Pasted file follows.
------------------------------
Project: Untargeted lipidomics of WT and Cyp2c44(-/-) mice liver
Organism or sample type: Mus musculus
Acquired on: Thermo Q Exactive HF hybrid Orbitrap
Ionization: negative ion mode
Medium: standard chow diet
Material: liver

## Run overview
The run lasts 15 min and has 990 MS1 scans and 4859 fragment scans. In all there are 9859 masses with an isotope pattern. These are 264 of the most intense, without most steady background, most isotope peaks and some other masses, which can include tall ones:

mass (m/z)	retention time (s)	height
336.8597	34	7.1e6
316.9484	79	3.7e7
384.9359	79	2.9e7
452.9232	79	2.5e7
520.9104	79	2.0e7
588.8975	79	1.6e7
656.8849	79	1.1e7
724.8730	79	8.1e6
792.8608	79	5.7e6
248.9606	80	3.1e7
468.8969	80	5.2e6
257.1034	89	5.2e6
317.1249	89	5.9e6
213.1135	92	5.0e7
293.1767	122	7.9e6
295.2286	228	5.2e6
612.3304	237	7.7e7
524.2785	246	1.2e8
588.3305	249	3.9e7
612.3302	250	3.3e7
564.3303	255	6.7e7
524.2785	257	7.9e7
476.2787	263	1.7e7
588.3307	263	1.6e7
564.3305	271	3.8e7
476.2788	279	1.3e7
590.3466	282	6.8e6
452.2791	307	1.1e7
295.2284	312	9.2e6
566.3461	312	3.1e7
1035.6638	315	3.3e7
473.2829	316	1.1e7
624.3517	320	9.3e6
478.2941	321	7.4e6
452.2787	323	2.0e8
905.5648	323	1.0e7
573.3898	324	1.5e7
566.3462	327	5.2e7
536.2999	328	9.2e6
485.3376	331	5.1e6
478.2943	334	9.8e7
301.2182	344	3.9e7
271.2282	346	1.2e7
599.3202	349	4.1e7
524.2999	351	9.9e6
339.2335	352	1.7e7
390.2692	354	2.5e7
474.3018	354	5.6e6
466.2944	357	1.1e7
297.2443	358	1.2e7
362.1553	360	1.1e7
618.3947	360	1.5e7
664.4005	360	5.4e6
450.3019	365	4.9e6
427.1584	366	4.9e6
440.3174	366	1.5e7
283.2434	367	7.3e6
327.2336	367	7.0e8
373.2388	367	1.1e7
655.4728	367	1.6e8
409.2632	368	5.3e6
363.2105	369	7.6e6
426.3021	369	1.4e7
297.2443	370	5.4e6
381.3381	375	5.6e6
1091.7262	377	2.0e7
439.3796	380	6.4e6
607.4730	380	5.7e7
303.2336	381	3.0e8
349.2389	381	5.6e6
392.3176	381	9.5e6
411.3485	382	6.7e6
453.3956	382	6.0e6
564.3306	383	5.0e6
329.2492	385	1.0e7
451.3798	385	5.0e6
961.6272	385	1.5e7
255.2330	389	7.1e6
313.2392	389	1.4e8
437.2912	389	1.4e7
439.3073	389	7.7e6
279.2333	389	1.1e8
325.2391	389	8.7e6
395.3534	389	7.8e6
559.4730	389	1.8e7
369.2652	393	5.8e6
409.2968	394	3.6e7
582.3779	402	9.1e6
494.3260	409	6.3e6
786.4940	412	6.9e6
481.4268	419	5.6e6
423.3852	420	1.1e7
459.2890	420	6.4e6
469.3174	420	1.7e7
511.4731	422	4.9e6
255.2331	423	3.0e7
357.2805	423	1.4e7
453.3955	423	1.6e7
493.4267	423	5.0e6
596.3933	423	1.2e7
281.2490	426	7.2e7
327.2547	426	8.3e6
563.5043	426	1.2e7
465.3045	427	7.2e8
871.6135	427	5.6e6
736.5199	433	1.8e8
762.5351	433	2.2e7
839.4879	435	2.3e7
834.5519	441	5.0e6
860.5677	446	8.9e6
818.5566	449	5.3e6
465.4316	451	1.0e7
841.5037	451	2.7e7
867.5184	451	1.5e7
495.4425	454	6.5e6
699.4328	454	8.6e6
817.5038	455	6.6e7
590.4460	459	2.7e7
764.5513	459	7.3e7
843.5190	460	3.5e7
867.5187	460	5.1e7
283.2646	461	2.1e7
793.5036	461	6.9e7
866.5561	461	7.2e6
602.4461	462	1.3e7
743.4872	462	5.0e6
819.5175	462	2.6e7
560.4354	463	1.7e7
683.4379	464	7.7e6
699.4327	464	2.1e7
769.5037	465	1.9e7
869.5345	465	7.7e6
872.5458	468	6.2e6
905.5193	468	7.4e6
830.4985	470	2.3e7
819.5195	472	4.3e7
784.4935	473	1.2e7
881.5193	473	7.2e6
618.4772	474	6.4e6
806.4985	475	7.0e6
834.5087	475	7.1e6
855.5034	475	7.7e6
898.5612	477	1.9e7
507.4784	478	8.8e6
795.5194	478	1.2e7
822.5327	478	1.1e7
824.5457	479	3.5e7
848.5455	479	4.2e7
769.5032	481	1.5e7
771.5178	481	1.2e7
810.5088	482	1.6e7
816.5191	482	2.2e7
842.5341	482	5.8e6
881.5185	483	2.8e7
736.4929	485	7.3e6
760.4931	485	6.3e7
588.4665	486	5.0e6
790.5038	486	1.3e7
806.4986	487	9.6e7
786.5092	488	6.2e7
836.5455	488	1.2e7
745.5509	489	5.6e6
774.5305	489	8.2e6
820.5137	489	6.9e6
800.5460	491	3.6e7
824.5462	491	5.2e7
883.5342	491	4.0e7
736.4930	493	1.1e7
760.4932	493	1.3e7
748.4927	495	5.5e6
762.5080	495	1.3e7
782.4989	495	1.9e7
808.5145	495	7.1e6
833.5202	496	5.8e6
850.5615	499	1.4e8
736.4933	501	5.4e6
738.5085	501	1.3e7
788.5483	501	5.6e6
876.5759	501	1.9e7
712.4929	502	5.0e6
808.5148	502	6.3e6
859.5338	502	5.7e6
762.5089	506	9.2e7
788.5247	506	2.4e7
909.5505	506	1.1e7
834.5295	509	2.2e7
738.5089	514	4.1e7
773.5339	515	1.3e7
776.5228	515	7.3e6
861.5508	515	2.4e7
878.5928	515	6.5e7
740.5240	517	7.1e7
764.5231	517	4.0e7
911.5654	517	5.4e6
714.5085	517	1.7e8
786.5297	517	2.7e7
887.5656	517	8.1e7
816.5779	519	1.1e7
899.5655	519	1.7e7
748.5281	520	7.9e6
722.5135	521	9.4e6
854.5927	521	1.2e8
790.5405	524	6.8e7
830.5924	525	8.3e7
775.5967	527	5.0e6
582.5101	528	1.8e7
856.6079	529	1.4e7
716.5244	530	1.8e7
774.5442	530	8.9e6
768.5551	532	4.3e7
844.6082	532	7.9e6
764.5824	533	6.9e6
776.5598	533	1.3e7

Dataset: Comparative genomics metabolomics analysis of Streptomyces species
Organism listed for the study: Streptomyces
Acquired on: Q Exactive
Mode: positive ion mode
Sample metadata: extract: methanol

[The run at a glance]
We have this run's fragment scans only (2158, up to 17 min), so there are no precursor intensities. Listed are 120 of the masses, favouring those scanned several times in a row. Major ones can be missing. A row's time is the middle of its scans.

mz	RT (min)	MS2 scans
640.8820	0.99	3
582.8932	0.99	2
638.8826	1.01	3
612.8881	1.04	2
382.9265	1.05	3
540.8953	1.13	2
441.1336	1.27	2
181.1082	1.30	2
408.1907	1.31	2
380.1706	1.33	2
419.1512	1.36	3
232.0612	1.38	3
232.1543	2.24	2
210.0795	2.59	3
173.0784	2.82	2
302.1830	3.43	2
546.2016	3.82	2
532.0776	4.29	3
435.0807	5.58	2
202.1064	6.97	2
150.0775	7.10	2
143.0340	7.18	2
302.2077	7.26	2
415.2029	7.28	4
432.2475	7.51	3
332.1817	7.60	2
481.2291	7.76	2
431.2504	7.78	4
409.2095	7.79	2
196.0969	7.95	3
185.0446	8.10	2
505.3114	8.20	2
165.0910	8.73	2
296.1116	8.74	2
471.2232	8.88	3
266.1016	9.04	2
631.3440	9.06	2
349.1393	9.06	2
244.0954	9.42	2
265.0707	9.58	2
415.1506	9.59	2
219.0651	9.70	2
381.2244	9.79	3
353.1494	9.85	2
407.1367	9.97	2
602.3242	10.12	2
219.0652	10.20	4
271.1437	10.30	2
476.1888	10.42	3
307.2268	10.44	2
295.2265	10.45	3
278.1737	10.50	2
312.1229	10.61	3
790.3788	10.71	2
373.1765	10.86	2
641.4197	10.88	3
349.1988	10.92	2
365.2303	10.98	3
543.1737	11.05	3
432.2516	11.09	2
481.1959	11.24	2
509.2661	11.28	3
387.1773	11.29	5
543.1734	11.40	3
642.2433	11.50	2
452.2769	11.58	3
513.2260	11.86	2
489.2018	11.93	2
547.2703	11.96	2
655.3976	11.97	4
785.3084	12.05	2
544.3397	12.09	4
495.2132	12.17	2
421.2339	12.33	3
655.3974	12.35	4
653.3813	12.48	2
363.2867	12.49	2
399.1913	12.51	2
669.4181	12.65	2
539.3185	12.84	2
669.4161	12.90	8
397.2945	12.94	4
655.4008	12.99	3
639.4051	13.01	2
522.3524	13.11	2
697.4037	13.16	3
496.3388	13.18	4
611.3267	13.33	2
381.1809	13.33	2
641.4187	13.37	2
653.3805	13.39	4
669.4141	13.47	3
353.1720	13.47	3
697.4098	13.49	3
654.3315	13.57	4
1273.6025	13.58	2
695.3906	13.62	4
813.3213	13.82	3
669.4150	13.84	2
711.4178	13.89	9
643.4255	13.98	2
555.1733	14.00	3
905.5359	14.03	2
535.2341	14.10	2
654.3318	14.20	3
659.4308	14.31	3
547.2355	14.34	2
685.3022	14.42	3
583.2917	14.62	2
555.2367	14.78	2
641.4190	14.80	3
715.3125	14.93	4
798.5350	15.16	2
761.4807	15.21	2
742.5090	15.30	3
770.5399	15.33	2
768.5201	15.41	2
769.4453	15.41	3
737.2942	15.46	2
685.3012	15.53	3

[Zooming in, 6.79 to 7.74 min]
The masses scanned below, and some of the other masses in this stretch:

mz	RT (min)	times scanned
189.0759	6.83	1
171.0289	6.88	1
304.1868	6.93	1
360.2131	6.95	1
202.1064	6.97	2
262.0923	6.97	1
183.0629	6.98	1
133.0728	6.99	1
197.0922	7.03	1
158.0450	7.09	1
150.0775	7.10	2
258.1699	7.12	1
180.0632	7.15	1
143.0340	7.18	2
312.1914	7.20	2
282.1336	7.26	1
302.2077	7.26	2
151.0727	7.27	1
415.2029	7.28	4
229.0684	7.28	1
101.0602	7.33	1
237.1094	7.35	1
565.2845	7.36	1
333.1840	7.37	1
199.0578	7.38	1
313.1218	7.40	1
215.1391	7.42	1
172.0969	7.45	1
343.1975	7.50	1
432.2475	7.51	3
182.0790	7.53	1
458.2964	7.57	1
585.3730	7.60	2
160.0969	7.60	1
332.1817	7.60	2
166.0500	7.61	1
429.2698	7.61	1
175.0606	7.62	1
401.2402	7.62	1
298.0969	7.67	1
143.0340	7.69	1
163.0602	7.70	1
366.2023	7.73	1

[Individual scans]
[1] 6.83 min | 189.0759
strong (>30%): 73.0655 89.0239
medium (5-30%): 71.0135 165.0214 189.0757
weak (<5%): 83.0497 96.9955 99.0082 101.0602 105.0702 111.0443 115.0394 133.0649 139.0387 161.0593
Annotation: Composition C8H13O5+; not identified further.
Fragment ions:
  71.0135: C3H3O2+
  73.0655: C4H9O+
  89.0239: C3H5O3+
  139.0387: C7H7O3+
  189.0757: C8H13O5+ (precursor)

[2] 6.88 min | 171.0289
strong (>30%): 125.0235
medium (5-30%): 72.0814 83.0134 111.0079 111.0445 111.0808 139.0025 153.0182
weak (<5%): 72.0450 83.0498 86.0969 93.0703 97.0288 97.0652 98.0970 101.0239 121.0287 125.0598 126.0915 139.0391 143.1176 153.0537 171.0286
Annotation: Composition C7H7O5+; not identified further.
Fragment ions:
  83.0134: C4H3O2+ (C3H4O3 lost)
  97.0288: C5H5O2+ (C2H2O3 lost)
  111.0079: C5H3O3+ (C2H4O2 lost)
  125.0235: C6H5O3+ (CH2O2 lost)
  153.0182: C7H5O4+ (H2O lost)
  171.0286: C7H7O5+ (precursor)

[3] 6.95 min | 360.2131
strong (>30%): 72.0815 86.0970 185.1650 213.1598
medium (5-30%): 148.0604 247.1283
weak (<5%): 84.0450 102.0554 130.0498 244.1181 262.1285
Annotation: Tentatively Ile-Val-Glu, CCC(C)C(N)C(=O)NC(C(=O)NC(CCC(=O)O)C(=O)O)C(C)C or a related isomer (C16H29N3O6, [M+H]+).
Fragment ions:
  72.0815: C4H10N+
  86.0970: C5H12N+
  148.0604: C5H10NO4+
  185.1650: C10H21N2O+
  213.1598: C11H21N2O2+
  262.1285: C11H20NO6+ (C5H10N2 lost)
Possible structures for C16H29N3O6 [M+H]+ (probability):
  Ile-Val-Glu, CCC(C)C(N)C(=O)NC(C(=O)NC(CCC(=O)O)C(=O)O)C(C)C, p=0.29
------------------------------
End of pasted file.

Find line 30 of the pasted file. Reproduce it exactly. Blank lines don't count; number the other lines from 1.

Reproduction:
564.3303	255	6.7e7